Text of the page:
The Role of Cultural Identity and Personal Relevance on Risk Perception and Avoidance

We examine the cultural-similarity effect on consumers’ perception of risk when faced with a health threat. In Study 1, we find that cultural similarity increases people’s risk perceptions when risk is highly likely to occur, but does not have an effect on people’s risk perceptions when the event is less likely to happen. In Studies 2 and 3, we extend our findings to examine how personal relevance moderates these effects by generating defensive message processing. More specifically, we are able to illustrate that the presence of a more personally relevant aspect of one’s identity reverses the effects of cultural similarity.


Sergio Carvalho, Lauren Block, and Subramanian Sivaramakrishnan (2009) ,"The Role of Cultural Identity and Personal Relevance on Risk Perception and Avoidance", in NA - Advances in Consumer Research Volume 36, eds. Ann L. McGill and Sharon Shavitt, Duluth, MN : Association for Consumer Research, Pages: 617-618.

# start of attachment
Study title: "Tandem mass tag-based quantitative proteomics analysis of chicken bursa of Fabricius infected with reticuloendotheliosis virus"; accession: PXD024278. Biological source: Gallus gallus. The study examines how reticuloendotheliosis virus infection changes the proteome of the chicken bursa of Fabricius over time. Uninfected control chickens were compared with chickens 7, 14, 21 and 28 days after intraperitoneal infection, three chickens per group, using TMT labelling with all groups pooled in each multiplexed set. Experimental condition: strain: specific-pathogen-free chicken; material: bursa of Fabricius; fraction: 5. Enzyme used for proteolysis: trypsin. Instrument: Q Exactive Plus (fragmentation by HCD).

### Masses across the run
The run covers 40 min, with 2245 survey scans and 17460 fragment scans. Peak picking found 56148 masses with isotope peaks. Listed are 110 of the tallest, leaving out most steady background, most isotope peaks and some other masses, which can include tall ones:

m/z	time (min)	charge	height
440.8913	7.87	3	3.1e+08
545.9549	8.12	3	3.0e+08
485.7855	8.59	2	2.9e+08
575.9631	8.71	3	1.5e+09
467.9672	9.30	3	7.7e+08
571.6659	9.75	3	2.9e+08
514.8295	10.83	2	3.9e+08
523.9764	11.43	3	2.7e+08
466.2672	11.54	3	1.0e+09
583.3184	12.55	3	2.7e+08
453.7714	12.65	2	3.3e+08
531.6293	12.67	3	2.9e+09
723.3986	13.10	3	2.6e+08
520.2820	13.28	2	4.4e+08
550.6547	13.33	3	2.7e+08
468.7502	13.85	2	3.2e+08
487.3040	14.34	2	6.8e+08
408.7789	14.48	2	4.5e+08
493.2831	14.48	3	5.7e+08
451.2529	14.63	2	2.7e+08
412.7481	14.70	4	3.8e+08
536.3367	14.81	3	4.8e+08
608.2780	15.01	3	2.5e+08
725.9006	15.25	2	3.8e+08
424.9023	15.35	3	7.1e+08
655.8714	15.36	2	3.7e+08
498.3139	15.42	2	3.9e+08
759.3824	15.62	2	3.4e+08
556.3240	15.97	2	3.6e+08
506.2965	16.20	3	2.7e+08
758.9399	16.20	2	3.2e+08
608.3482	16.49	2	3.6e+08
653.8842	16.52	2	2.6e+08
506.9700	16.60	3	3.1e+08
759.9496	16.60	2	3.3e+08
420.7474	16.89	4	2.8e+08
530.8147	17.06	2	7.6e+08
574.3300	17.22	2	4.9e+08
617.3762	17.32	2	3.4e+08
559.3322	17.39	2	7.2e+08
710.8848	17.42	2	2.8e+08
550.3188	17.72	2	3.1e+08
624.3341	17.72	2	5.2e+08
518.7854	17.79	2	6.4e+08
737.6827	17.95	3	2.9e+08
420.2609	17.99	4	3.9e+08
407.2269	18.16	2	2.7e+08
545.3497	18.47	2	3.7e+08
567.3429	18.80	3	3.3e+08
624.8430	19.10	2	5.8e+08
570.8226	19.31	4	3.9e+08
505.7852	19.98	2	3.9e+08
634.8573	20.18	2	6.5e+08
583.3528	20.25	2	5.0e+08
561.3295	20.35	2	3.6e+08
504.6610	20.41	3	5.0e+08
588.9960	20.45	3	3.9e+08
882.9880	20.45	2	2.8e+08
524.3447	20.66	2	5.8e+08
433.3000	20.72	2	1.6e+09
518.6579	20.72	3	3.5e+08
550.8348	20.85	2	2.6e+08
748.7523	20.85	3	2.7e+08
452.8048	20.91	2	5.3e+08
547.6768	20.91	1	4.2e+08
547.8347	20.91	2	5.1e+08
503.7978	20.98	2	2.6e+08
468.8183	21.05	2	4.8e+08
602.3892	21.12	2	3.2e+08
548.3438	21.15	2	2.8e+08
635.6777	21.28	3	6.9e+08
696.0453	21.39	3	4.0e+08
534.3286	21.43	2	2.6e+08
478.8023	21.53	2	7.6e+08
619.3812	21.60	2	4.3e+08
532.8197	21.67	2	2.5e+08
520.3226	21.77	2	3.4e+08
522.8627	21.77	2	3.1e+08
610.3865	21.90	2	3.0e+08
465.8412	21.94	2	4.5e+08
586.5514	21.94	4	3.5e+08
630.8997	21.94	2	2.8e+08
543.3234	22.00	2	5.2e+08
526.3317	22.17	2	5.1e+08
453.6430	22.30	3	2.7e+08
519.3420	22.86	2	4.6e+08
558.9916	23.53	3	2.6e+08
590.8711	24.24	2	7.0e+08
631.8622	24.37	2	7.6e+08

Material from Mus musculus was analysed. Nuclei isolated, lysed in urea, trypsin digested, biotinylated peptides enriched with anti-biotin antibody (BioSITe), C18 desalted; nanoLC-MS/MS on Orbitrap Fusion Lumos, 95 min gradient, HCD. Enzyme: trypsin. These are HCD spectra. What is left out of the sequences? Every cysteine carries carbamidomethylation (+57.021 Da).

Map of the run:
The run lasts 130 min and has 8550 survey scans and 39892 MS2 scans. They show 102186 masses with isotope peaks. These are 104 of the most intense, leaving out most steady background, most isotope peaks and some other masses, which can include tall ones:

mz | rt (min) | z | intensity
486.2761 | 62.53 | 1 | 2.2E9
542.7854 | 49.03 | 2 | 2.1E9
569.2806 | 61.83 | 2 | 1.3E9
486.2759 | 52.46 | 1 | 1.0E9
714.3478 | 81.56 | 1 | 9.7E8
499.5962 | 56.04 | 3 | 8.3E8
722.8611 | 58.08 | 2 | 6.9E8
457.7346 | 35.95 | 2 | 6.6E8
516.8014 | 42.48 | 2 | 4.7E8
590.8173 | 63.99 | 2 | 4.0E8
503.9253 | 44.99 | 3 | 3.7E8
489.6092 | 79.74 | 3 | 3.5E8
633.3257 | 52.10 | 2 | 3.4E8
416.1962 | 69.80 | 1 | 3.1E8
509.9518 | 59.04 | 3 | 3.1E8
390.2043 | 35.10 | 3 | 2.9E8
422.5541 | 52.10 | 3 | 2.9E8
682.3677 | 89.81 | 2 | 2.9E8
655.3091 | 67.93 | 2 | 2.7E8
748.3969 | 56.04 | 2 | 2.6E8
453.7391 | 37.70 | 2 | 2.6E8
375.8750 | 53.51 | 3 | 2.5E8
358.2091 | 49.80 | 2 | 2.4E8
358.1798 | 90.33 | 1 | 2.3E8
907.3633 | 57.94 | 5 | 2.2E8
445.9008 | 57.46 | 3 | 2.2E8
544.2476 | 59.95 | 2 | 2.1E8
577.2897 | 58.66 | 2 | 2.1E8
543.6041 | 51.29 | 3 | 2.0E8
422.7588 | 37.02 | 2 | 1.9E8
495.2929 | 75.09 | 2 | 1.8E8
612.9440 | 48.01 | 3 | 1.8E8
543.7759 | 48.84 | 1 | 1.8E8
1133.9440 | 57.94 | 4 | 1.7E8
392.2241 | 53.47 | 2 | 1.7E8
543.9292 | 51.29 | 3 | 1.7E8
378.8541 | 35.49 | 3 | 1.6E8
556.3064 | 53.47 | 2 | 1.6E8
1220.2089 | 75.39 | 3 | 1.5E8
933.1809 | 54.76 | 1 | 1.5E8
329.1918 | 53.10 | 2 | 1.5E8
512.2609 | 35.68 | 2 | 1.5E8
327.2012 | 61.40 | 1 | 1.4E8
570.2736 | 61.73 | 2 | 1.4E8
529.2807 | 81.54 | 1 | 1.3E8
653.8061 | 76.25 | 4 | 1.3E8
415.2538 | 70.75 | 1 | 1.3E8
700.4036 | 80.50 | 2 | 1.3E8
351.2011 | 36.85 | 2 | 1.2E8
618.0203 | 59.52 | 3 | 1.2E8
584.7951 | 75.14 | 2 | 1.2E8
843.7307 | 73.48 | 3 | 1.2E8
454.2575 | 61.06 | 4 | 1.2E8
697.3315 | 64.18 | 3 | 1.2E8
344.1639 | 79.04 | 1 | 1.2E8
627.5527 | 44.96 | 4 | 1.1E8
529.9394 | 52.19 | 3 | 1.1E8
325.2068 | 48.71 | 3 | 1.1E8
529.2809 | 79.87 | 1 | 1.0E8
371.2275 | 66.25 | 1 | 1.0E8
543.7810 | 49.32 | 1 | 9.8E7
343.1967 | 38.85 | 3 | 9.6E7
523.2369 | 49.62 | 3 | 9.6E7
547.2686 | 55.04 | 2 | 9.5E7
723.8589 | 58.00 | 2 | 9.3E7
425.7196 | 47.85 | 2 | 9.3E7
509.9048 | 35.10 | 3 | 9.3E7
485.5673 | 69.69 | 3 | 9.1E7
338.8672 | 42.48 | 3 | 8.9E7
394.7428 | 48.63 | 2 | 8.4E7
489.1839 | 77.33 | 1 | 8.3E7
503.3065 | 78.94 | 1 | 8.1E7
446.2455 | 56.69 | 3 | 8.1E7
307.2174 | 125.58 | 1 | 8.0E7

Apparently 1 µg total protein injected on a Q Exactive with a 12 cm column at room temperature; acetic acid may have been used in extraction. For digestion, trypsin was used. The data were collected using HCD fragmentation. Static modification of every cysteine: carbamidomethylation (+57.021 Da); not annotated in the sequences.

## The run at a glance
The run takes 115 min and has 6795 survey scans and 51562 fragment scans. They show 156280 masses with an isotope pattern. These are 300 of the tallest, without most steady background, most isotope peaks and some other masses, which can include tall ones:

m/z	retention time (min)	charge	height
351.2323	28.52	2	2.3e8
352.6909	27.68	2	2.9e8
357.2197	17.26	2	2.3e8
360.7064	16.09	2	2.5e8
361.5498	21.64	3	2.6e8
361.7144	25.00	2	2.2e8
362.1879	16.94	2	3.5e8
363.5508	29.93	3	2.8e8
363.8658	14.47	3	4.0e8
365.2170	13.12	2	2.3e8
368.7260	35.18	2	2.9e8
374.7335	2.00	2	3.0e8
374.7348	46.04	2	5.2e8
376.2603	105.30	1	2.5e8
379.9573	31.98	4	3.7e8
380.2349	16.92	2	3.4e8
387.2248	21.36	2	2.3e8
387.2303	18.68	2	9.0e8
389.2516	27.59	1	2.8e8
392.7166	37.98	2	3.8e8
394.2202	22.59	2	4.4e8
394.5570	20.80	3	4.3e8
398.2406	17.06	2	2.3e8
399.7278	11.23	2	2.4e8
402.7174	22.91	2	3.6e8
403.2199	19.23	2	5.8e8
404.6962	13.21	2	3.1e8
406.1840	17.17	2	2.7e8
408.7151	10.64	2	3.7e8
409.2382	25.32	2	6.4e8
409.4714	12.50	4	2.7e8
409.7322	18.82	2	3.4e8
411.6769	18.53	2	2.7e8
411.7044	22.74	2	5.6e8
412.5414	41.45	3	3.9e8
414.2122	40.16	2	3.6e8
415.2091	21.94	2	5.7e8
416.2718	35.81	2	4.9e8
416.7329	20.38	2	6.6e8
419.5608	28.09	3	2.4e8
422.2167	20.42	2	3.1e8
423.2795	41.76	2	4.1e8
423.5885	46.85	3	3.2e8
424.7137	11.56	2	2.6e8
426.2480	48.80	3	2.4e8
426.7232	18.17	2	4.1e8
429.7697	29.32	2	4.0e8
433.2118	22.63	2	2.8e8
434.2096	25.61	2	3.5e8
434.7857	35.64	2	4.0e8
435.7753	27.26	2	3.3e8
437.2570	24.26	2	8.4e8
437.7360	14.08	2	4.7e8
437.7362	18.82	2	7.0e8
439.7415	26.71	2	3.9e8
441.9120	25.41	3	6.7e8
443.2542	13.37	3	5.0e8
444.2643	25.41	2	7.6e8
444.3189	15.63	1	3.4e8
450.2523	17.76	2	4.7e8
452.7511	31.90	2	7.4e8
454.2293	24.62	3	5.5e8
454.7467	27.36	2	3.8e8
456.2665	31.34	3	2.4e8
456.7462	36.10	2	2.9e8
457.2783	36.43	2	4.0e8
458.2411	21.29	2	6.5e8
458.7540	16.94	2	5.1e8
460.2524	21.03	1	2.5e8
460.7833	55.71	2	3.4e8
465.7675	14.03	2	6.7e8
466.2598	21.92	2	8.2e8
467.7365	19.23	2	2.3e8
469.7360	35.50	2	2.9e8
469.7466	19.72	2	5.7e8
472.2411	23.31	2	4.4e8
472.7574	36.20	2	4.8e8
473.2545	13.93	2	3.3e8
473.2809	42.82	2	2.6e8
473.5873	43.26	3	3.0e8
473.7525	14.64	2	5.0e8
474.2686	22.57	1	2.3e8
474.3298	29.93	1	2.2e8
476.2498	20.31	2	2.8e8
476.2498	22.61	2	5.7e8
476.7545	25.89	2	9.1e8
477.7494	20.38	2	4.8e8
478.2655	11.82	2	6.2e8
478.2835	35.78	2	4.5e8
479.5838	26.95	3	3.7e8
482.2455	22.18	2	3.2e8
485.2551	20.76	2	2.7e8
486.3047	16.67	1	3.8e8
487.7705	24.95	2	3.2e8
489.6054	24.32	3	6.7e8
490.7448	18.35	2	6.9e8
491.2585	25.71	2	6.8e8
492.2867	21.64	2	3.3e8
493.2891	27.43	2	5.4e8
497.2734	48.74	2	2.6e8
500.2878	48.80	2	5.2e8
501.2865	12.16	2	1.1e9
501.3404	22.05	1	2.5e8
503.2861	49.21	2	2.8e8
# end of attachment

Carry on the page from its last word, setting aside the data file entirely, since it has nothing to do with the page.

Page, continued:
Sergio Carvalho, University of Manitoba, Canada
Lauren Block, Baruch College, USA
Subramanian Sivaramakrishnan, University of Manitoba, Canada


NA - Advances in Consumer Research Volume 36 | 2009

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